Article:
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BACKGROUND: Naturally acquired immunity to malaria may be lost with lack of exposure. Recent heterogeneous reductions in transmission in parts of Africa mean that large populations of previously protected people may lose their immunity while remaining at risk of infection. METHODS: Using two ethnically similar long-term cohorts of children with historically similar levels of exposure to Plasmodium falciparum who now experience very different levels of exposure, we assessed the effect of decreased parasite exposure on antimalarial immunity. Peripheral blood mononuclear cells (PBMCs) from children in each cohort were stimulated with P. falciparum and their P. falciparum-specific proliferative and cytokine responses were compared. RESULTS: We demonstrate that, while P. falciparum-specific CD4+ T cells are maintained in the absence of exposure, the proliferative capacity of these cells is altered considerably. P. falciparum-specific CD4+ T cells isolated from children previously exposed, but now living in an area of minimal exposure ("historically exposed") proliferate significantly more upon stimulation than cells isolated from children continually exposed to the parasite. Similarly, PBMCs from historically exposed children expressed higher levels of pro-inflammatory cytokines and lower levels of anti-inflammatory cytokines after stimulation with P. falciparum. Notably, we found a significant positive association between duration since last febrile episode and P. falciparum-specific CD4+ T cell proliferation, with more recent febrile episodes associated with lower proliferation. CONCLUSION: Considered in the context of existing knowledge, these data suggest a model explaining how immunity is lost in absence of continuing exposure to P. falciparum.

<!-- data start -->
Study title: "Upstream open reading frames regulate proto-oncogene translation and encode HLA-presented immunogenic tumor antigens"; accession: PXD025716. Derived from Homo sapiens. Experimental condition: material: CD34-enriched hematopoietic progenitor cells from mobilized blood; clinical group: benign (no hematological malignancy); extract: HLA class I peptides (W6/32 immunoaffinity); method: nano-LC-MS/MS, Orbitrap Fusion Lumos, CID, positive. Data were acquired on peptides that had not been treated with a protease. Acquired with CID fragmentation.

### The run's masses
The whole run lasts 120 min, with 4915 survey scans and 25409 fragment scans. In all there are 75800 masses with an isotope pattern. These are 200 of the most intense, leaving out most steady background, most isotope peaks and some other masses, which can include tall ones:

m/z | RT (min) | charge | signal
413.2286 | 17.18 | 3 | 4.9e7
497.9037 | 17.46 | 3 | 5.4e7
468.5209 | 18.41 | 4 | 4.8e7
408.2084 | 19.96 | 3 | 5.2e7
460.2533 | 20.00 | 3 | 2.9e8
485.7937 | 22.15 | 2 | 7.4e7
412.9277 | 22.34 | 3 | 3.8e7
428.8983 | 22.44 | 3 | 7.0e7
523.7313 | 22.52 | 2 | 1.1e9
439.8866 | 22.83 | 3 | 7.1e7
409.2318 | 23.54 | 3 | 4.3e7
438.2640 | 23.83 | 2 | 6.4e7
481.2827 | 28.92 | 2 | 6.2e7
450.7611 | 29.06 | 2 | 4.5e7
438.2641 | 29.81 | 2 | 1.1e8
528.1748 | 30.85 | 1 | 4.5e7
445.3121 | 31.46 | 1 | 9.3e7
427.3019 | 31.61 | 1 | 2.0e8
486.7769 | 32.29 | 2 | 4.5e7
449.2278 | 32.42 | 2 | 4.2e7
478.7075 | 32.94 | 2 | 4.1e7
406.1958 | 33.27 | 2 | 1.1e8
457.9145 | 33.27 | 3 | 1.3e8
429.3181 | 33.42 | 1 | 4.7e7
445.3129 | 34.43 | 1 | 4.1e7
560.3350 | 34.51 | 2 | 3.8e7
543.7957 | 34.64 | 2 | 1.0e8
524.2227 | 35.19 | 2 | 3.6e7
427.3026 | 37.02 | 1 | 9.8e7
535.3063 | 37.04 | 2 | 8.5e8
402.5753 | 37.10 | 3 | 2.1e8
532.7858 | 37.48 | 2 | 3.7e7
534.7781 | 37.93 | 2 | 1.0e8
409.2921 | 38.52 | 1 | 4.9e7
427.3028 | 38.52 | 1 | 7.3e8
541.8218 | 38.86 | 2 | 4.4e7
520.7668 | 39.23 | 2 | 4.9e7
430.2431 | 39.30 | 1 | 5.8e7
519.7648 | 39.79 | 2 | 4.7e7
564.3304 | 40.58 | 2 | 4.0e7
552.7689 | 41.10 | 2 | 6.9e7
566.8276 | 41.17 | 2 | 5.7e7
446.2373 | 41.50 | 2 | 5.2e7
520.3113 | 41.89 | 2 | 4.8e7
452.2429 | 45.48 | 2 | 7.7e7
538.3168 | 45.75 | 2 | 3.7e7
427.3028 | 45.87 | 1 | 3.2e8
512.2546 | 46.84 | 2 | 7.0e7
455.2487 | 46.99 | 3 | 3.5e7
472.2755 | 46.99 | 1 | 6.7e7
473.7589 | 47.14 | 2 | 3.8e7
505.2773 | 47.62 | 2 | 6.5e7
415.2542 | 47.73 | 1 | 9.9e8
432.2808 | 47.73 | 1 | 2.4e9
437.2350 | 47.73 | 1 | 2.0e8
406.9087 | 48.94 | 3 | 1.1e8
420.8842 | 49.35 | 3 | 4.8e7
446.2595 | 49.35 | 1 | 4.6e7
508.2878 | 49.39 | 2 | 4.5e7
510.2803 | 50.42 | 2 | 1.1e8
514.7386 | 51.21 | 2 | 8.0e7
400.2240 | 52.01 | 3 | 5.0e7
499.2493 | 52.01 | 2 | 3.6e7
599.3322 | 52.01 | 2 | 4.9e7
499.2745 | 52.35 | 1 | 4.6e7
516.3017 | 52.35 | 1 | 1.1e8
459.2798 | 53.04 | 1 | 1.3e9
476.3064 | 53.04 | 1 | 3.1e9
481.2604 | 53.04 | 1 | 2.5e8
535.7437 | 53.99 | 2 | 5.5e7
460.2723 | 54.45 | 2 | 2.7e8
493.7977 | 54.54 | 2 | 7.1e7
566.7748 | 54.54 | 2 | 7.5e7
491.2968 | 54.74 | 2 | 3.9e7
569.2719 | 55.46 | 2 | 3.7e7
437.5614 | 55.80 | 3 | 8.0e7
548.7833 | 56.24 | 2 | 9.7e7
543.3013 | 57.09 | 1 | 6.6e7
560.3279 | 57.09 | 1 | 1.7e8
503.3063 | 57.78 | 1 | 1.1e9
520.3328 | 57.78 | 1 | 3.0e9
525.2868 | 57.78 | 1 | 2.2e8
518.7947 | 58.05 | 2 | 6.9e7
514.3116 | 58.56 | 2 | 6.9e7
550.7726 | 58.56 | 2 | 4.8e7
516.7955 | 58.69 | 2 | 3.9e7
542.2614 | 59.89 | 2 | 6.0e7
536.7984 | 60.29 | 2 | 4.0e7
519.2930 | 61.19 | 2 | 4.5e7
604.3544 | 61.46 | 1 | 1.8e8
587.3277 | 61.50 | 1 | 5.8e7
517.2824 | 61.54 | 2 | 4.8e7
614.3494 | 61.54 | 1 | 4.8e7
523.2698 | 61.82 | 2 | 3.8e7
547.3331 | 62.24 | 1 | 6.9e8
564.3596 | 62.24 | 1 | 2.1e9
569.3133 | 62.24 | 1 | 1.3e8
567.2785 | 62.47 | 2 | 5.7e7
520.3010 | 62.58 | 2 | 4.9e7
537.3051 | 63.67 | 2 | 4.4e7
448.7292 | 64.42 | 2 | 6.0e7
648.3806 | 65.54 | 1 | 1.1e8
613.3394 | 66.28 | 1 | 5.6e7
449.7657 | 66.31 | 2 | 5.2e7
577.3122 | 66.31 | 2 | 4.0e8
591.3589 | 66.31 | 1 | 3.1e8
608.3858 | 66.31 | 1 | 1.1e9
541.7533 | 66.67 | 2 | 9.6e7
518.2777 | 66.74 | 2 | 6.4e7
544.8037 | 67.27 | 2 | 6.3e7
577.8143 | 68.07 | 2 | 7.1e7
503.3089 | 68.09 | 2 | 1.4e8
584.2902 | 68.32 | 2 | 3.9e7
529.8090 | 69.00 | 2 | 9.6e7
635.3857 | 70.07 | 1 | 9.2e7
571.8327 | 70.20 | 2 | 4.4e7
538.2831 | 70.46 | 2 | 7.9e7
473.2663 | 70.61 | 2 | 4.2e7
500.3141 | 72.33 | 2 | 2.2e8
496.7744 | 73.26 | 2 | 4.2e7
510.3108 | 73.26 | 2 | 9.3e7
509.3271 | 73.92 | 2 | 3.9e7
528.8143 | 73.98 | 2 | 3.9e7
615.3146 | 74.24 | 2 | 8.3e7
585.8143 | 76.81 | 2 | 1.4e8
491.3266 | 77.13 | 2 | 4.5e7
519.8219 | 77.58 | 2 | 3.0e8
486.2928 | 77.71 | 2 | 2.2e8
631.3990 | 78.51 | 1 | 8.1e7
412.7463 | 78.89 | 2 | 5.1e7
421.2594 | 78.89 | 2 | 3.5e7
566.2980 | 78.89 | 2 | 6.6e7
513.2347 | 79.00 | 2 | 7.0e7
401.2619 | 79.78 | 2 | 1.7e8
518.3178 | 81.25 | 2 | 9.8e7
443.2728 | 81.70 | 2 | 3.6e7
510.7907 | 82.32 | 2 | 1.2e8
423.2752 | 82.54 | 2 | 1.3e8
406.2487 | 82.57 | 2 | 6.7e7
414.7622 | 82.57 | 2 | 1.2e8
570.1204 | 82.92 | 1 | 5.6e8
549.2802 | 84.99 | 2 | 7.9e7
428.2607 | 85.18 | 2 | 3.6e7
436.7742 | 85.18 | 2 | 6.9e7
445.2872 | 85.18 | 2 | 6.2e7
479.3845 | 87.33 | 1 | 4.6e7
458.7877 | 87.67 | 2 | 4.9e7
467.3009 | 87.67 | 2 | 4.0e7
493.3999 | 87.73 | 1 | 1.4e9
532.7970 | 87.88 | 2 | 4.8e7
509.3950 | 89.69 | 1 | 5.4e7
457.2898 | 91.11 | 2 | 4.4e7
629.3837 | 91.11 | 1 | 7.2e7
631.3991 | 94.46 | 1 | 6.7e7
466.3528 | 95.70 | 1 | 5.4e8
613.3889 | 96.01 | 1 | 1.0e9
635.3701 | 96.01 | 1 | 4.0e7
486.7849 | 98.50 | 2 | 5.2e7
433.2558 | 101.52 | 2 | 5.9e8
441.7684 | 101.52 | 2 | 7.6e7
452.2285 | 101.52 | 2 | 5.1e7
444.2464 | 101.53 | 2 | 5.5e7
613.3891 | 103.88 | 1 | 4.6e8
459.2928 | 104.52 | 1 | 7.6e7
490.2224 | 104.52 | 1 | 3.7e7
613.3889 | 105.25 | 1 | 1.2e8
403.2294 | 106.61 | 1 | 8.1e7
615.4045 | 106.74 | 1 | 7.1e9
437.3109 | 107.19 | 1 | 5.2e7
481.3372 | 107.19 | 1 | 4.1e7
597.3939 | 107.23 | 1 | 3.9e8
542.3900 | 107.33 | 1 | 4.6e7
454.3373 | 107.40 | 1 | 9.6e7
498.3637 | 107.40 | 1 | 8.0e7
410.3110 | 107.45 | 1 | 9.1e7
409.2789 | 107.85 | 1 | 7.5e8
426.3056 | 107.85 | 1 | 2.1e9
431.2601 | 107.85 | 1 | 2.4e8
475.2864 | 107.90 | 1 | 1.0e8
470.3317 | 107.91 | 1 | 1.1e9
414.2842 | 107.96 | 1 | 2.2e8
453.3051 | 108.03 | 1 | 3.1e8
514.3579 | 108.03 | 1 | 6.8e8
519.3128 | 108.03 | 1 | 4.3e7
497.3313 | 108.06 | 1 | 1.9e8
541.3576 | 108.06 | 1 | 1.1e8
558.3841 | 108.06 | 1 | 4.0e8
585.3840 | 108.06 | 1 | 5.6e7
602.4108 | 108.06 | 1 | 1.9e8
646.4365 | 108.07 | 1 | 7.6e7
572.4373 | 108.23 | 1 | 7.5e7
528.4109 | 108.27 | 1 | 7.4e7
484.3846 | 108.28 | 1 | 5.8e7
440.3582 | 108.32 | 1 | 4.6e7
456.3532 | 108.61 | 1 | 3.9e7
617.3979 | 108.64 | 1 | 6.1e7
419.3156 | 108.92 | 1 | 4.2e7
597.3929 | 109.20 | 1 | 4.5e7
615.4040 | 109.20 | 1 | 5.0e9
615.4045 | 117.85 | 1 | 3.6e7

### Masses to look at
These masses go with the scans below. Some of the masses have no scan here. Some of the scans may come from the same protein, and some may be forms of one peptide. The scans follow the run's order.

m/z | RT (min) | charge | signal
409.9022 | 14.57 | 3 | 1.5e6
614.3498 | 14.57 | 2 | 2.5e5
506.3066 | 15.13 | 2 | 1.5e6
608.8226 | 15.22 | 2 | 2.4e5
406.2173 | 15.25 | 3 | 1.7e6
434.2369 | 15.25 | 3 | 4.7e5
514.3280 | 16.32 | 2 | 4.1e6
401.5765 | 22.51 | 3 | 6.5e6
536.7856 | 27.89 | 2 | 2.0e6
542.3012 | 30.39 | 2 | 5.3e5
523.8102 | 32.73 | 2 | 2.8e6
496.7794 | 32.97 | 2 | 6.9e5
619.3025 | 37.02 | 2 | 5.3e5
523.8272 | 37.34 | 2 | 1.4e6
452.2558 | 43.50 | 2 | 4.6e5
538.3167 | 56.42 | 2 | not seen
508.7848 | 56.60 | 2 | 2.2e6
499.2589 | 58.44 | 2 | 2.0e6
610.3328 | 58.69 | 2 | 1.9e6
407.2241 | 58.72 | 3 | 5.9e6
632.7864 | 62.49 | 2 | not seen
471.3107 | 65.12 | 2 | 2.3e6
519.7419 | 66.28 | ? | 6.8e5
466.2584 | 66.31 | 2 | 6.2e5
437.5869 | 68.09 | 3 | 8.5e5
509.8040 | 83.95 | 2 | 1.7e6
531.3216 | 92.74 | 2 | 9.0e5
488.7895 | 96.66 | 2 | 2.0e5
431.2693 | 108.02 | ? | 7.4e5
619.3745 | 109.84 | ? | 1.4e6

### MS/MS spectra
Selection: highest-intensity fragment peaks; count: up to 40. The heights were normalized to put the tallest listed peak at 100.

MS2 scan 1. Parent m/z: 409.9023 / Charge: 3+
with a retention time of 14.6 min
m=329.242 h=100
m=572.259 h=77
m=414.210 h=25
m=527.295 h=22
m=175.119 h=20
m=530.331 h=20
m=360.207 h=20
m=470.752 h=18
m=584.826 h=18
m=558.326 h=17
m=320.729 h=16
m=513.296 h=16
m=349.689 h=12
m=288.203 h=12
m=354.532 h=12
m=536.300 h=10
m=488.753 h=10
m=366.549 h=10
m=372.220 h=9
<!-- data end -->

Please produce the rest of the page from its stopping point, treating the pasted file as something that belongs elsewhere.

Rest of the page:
Original publication

DOI

10.1186/s12916-016-0683-6

Type

Journal article

Journal

BMC Med

Publication Date

22/09/2016

Volume

14

Keywords

Immunity, Malaria, T cells